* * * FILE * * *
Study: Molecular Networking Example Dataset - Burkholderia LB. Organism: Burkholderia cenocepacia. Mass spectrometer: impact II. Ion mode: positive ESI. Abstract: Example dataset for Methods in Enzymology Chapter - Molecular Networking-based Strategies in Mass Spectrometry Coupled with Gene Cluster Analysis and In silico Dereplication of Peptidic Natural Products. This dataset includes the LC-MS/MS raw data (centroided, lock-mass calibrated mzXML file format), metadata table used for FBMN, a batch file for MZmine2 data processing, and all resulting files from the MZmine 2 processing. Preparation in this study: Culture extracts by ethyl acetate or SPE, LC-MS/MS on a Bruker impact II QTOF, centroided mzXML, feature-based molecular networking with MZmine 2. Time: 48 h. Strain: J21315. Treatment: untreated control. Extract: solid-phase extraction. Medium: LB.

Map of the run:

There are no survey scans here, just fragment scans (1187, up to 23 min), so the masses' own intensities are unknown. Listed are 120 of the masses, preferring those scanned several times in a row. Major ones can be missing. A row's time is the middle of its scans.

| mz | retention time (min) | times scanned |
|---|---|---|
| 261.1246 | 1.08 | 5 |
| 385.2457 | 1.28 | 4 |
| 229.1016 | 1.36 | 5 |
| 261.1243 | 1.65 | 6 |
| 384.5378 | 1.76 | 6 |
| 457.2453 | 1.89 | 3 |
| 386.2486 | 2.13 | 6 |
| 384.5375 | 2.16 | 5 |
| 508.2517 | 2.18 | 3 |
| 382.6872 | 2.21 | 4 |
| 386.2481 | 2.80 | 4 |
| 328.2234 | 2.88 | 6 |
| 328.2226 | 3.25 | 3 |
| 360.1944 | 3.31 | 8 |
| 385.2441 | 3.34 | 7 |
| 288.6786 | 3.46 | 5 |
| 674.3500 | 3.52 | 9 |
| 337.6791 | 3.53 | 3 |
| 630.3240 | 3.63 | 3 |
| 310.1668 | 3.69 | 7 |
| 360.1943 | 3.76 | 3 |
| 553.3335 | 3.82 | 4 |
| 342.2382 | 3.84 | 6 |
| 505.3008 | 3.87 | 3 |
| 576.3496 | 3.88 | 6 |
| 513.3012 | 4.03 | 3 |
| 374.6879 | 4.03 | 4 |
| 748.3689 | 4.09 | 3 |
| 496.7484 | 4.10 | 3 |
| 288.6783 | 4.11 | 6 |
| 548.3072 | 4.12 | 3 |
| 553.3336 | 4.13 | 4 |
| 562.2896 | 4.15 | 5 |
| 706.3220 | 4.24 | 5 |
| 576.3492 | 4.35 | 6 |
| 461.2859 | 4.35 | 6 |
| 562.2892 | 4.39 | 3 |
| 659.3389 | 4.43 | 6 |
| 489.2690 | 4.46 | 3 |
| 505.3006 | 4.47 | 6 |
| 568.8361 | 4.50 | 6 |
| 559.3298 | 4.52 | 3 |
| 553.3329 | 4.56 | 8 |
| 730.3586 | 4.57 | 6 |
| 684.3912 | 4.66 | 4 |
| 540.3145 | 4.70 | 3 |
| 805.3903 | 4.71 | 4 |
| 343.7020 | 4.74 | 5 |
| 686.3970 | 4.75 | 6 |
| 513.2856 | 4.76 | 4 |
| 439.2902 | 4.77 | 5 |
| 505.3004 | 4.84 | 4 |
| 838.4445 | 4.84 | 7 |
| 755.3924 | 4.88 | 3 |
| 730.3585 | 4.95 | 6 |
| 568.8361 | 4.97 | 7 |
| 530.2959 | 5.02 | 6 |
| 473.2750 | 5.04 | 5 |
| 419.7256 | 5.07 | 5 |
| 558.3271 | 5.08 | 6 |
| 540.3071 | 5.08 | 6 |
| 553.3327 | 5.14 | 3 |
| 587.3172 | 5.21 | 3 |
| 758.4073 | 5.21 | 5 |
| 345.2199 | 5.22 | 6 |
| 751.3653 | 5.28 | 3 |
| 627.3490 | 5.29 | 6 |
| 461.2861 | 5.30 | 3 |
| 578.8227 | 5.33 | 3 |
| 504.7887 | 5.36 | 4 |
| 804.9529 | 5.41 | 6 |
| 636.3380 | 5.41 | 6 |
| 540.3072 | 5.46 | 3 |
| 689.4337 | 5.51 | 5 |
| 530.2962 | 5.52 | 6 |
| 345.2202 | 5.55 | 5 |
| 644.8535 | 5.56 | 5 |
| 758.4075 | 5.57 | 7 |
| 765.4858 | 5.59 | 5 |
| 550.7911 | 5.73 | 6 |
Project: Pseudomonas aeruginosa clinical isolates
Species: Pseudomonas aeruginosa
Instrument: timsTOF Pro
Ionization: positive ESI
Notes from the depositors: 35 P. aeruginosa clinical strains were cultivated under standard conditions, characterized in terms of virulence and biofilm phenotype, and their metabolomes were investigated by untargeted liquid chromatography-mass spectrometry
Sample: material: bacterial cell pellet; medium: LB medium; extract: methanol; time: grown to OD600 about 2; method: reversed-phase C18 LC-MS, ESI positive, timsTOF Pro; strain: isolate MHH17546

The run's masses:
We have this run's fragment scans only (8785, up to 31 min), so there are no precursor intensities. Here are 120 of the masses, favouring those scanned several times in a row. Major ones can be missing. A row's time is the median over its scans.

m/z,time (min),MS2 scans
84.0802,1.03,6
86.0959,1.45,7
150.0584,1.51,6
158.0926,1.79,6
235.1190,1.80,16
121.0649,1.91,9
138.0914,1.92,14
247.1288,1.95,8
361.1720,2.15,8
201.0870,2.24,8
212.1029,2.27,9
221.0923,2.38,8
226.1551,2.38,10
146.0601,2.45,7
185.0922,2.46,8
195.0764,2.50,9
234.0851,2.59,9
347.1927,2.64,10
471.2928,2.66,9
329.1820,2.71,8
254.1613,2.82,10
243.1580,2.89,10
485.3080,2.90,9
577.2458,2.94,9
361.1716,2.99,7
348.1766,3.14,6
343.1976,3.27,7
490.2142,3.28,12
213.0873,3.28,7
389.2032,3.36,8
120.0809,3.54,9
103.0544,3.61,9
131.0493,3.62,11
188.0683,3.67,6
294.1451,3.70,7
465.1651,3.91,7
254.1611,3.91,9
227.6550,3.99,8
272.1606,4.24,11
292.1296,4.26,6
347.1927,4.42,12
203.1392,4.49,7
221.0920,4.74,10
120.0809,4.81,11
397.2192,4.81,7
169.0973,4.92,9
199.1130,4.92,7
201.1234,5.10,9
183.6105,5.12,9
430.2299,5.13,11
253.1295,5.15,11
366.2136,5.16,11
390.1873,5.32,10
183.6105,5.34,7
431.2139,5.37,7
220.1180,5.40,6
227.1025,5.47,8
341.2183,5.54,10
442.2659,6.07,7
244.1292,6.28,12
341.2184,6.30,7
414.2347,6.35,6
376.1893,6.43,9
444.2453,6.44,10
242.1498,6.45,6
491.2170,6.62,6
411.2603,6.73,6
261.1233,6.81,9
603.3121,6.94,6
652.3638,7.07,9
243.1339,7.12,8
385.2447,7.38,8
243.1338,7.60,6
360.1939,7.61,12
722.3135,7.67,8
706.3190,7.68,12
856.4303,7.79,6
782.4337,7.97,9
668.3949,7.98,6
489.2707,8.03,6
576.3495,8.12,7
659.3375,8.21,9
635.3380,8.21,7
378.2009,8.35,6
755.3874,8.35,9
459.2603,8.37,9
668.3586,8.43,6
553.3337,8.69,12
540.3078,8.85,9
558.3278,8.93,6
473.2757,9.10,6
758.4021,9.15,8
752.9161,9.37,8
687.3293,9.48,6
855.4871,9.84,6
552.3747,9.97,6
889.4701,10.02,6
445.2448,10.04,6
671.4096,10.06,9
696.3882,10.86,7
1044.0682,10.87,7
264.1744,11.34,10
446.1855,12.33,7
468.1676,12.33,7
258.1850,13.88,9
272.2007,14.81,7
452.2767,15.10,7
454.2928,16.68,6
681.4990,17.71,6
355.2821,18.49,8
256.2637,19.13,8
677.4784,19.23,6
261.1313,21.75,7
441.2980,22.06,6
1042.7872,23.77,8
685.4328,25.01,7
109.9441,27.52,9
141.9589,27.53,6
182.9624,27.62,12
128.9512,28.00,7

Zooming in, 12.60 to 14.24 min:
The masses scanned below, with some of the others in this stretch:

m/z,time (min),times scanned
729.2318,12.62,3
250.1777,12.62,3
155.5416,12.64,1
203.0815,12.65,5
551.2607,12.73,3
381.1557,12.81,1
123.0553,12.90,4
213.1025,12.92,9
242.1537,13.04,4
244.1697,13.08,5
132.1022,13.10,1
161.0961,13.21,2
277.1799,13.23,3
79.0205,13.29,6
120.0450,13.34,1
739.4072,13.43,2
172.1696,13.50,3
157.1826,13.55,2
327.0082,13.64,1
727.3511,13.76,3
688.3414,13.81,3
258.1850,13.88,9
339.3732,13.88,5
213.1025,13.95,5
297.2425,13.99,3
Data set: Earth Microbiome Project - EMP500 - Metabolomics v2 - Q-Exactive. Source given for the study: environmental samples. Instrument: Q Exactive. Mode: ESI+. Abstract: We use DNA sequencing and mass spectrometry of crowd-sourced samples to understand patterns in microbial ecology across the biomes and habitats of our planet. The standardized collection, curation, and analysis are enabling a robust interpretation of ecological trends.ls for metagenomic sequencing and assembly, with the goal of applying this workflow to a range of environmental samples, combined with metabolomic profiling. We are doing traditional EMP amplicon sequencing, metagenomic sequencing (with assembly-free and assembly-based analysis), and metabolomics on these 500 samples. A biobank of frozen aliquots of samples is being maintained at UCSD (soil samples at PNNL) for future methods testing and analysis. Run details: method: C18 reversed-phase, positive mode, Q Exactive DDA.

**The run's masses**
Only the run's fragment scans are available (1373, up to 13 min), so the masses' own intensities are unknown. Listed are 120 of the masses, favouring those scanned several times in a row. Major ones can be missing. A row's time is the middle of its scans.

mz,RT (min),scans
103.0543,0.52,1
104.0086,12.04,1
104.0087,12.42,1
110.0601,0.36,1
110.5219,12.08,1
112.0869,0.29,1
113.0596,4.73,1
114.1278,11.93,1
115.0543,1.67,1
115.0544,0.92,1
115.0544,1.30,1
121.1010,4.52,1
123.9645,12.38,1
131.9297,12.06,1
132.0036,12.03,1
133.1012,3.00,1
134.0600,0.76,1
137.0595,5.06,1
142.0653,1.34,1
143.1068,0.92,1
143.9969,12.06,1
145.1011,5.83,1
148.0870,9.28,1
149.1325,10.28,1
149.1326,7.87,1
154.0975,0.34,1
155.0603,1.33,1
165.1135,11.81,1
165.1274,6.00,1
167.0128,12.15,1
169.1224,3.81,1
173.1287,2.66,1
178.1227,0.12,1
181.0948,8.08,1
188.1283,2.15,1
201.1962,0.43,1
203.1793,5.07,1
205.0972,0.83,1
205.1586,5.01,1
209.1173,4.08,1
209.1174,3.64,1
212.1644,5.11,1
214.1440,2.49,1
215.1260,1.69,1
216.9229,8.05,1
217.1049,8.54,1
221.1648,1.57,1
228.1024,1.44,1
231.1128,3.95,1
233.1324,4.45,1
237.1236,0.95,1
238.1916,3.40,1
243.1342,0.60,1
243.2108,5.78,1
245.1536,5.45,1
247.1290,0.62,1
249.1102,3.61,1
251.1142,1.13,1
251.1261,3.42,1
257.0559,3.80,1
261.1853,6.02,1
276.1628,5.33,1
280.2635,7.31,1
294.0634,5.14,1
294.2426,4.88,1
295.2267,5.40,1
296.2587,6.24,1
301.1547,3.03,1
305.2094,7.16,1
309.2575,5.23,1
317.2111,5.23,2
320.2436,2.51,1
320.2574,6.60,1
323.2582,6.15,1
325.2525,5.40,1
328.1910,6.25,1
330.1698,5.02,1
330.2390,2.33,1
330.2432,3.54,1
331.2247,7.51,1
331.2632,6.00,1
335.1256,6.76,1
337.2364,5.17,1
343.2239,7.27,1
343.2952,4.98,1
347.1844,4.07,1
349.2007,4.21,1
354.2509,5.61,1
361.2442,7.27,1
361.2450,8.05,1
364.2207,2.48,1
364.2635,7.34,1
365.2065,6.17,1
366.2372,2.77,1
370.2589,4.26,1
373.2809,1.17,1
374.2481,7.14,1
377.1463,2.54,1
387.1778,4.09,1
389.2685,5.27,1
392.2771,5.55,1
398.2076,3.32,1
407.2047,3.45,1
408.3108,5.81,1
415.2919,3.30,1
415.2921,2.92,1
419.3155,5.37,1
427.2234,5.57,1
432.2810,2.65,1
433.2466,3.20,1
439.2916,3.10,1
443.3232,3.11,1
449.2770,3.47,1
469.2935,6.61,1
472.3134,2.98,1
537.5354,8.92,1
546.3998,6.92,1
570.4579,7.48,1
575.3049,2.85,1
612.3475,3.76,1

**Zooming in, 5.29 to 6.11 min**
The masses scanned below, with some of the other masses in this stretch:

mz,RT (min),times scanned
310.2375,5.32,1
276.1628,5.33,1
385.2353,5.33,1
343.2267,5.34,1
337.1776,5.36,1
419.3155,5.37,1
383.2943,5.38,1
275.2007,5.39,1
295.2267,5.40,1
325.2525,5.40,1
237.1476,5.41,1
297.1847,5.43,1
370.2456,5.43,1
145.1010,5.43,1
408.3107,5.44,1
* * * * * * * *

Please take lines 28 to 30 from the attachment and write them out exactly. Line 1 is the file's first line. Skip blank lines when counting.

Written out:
| 342.2382 | 3.84 | 6 |
| 505.3008 | 3.87 | 3 |
| 576.3496 | 3.88 | 6 |